Referring now to the drawings, the hydrocleaning apparatus 10 includes a frame 12 adapted to at least partially surround a portion of a pipeline P when in use. The frame 12 is supported and driven along the pipeline P by way of spaced apart fore and aft drive assemblies 14, 16 (FIG. 2 and 3) including pairs of drive wheels 18, 20 which engage the pipeline surface to propel the entire apparatus forwardly.
A plurality of liquid jetting modules 22 are mounted to the frame 12 in circumferentially spaced relation so as to substantially surround the pipeline when in use. Each module 22 has a rotary swing arm nozzle 24 thereon, each being rotated about an axis (which in use is substantially normal to the pipeline surface) for directing liquid jets on to the pipeline surface in a series of closely spaced overlapping convolutions during forward advance of the frame 12 along the pipeline P. The cleaning paths thus defined by the several swing arm nozzles 24 ideally overlap somewhat at their marginal edges, as indicated by the letters OL in FIG. 1, thus helping to ensure that no unclean longitudinal streaks are left on the pipeline. The jetting modules 22 are mounted to the frame 12 by respective suspension linkages 26 which allow radial motion of the modules inwardly and outwardly relative to the pipeline axis.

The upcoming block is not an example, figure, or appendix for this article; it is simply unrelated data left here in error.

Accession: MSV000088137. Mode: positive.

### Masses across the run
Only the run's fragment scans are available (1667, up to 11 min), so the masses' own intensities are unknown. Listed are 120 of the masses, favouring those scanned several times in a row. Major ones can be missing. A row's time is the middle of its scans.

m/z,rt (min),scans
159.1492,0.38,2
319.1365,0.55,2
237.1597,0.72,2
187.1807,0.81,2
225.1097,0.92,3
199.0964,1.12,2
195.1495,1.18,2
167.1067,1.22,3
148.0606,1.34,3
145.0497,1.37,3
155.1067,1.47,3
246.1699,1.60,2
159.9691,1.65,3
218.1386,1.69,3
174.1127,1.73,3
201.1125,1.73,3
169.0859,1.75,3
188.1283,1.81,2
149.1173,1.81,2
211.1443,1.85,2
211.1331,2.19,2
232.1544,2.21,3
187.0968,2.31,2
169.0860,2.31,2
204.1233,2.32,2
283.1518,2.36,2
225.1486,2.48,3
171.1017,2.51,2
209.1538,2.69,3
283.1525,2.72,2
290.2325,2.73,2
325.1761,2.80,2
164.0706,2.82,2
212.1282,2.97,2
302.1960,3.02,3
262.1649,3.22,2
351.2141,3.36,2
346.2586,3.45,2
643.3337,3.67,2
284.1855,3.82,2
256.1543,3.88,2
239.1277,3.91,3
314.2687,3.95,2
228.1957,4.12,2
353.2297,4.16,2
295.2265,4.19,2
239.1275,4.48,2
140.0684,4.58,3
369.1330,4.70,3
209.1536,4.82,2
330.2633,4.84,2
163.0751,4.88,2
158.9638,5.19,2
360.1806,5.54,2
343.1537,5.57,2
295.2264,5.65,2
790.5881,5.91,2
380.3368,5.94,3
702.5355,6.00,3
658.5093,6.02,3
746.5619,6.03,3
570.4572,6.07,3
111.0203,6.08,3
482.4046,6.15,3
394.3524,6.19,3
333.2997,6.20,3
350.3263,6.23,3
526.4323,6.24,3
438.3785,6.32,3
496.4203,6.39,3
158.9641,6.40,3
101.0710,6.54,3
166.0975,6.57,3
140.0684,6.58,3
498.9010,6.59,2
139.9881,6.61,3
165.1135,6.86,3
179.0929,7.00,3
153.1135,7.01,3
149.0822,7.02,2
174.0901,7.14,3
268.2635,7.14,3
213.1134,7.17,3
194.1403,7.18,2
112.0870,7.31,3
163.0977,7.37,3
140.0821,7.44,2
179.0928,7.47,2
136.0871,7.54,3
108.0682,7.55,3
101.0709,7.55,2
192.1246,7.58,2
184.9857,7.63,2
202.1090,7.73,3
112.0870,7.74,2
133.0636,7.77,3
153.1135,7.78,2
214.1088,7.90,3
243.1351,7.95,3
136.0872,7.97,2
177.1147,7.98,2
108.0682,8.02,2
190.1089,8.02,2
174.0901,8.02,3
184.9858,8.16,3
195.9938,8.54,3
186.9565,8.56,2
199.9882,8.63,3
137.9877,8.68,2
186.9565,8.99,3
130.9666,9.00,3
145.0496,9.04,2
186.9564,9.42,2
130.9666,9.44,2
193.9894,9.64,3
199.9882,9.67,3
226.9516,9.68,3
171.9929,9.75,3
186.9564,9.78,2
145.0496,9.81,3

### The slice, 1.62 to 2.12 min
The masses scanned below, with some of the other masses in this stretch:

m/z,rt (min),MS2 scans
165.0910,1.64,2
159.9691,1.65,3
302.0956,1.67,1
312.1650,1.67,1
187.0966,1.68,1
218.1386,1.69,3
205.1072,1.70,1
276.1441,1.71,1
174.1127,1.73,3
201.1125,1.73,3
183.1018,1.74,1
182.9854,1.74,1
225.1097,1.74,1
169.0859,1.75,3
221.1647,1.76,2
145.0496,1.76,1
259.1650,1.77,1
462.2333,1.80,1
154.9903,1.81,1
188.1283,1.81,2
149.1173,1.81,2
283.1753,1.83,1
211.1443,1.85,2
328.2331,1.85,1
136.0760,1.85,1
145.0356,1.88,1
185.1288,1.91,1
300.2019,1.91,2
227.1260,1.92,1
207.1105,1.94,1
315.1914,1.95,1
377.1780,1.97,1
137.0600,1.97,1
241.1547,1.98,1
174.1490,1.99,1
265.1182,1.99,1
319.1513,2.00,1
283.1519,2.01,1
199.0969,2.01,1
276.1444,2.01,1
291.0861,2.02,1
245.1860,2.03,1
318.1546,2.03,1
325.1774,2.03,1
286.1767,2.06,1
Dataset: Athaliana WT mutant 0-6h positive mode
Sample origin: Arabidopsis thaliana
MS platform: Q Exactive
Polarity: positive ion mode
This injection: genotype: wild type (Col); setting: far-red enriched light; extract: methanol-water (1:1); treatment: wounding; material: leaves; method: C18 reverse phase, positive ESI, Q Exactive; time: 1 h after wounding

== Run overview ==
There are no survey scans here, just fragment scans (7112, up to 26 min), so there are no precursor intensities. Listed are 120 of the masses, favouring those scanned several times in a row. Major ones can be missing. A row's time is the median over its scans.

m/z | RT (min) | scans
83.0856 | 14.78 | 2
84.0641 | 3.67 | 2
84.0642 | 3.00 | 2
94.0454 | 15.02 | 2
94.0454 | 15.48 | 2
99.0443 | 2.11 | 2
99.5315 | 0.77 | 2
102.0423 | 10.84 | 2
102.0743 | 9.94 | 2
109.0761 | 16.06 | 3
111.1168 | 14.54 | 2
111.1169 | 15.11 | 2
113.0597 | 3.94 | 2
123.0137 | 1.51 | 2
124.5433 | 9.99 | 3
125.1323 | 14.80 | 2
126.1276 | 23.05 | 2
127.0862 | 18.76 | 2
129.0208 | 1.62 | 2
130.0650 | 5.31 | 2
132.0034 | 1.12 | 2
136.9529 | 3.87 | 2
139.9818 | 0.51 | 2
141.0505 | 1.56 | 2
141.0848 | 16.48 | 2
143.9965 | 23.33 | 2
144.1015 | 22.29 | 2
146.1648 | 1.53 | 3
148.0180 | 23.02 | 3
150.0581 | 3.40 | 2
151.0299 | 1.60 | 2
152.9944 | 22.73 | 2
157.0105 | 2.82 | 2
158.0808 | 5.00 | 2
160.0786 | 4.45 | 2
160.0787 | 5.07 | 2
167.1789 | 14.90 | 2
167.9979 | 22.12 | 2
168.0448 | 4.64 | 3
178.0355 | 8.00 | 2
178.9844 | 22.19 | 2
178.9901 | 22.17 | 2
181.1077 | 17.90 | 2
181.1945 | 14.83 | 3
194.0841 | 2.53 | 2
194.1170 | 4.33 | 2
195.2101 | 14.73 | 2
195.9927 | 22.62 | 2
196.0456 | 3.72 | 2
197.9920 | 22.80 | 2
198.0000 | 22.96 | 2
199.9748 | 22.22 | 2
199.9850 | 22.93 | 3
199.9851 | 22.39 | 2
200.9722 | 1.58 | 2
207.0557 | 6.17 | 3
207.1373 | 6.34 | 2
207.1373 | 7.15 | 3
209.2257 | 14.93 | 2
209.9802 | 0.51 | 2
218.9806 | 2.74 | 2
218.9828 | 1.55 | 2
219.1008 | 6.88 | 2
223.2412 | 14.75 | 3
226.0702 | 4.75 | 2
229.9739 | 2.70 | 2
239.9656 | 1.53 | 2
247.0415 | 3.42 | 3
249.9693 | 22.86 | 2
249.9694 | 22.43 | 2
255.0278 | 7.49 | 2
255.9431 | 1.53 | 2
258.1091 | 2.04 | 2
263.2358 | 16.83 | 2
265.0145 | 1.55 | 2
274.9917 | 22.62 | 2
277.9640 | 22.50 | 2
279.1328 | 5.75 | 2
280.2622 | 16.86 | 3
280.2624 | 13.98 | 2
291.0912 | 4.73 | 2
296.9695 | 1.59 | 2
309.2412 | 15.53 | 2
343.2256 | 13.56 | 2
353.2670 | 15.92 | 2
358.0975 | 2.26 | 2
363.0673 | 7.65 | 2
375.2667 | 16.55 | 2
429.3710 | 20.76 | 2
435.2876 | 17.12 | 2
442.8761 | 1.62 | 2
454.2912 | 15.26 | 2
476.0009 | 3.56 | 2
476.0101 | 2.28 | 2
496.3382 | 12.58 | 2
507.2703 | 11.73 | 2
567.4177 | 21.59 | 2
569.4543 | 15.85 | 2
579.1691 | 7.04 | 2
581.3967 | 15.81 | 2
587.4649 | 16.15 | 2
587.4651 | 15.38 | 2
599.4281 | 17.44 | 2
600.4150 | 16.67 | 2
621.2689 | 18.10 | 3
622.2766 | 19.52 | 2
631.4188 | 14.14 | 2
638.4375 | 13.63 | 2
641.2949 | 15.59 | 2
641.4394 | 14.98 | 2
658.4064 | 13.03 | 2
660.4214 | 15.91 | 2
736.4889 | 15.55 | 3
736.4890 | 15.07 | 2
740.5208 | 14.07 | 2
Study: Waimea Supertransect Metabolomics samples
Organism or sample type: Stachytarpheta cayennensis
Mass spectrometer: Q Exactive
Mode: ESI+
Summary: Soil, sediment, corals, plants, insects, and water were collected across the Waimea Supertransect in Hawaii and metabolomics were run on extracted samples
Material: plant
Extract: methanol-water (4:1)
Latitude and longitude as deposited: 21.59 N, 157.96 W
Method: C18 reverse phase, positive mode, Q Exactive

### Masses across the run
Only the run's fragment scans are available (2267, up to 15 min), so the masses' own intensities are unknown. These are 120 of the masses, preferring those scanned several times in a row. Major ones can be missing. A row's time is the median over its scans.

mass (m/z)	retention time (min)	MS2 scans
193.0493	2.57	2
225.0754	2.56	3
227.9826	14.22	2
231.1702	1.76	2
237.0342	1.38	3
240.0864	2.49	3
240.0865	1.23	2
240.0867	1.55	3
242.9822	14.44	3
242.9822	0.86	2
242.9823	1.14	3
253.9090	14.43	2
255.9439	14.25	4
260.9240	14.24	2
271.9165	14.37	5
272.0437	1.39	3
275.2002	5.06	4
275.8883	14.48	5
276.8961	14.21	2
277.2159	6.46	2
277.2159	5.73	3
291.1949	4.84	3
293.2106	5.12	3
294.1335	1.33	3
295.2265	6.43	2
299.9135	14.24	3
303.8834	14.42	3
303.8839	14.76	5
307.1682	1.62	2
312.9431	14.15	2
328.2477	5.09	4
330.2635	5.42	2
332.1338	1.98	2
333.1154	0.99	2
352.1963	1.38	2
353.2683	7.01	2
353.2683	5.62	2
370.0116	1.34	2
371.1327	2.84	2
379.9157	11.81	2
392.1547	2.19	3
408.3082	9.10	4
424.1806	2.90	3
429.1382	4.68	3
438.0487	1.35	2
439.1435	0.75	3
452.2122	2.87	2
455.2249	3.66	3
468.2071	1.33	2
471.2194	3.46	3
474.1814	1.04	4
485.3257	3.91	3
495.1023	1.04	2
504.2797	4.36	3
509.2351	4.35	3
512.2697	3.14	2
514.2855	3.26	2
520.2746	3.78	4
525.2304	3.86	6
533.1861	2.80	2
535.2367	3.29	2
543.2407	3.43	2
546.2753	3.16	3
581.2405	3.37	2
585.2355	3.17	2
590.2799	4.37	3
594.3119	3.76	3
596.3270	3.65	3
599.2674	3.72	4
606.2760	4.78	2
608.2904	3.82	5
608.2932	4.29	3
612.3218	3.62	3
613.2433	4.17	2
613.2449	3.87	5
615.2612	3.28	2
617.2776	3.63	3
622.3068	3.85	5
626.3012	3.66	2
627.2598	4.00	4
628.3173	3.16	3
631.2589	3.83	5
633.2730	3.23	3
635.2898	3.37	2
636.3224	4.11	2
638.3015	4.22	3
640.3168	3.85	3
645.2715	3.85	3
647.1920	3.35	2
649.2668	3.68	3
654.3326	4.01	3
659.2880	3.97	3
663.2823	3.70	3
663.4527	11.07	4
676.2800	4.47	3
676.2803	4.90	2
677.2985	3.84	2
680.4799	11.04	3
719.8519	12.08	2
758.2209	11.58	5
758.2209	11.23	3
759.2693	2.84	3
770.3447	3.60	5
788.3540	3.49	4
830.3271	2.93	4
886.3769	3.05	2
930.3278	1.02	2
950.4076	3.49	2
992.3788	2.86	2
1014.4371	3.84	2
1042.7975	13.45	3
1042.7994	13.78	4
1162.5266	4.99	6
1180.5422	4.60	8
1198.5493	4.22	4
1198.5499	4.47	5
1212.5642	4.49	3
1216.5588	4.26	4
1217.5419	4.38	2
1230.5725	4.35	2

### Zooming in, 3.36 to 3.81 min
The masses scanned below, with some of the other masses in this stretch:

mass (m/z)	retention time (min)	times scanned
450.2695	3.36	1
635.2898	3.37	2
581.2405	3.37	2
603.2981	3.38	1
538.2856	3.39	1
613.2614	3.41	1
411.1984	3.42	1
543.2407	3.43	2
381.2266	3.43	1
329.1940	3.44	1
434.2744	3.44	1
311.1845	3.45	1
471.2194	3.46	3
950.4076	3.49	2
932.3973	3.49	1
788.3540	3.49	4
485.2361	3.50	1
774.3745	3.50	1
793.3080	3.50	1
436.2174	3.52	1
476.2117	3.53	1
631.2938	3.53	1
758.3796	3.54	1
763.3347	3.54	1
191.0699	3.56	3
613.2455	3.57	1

Each of the modules is provided with a shroud 28 (shown in section in FIG. 1 for purposes of clarity), these shrouds being disposed in an overlapping configuration all around the pipeline and the swing arm nozzles 24 to reduce escape of contaminants into the environment and for safety reasons, all as will be described in further detail hereafter.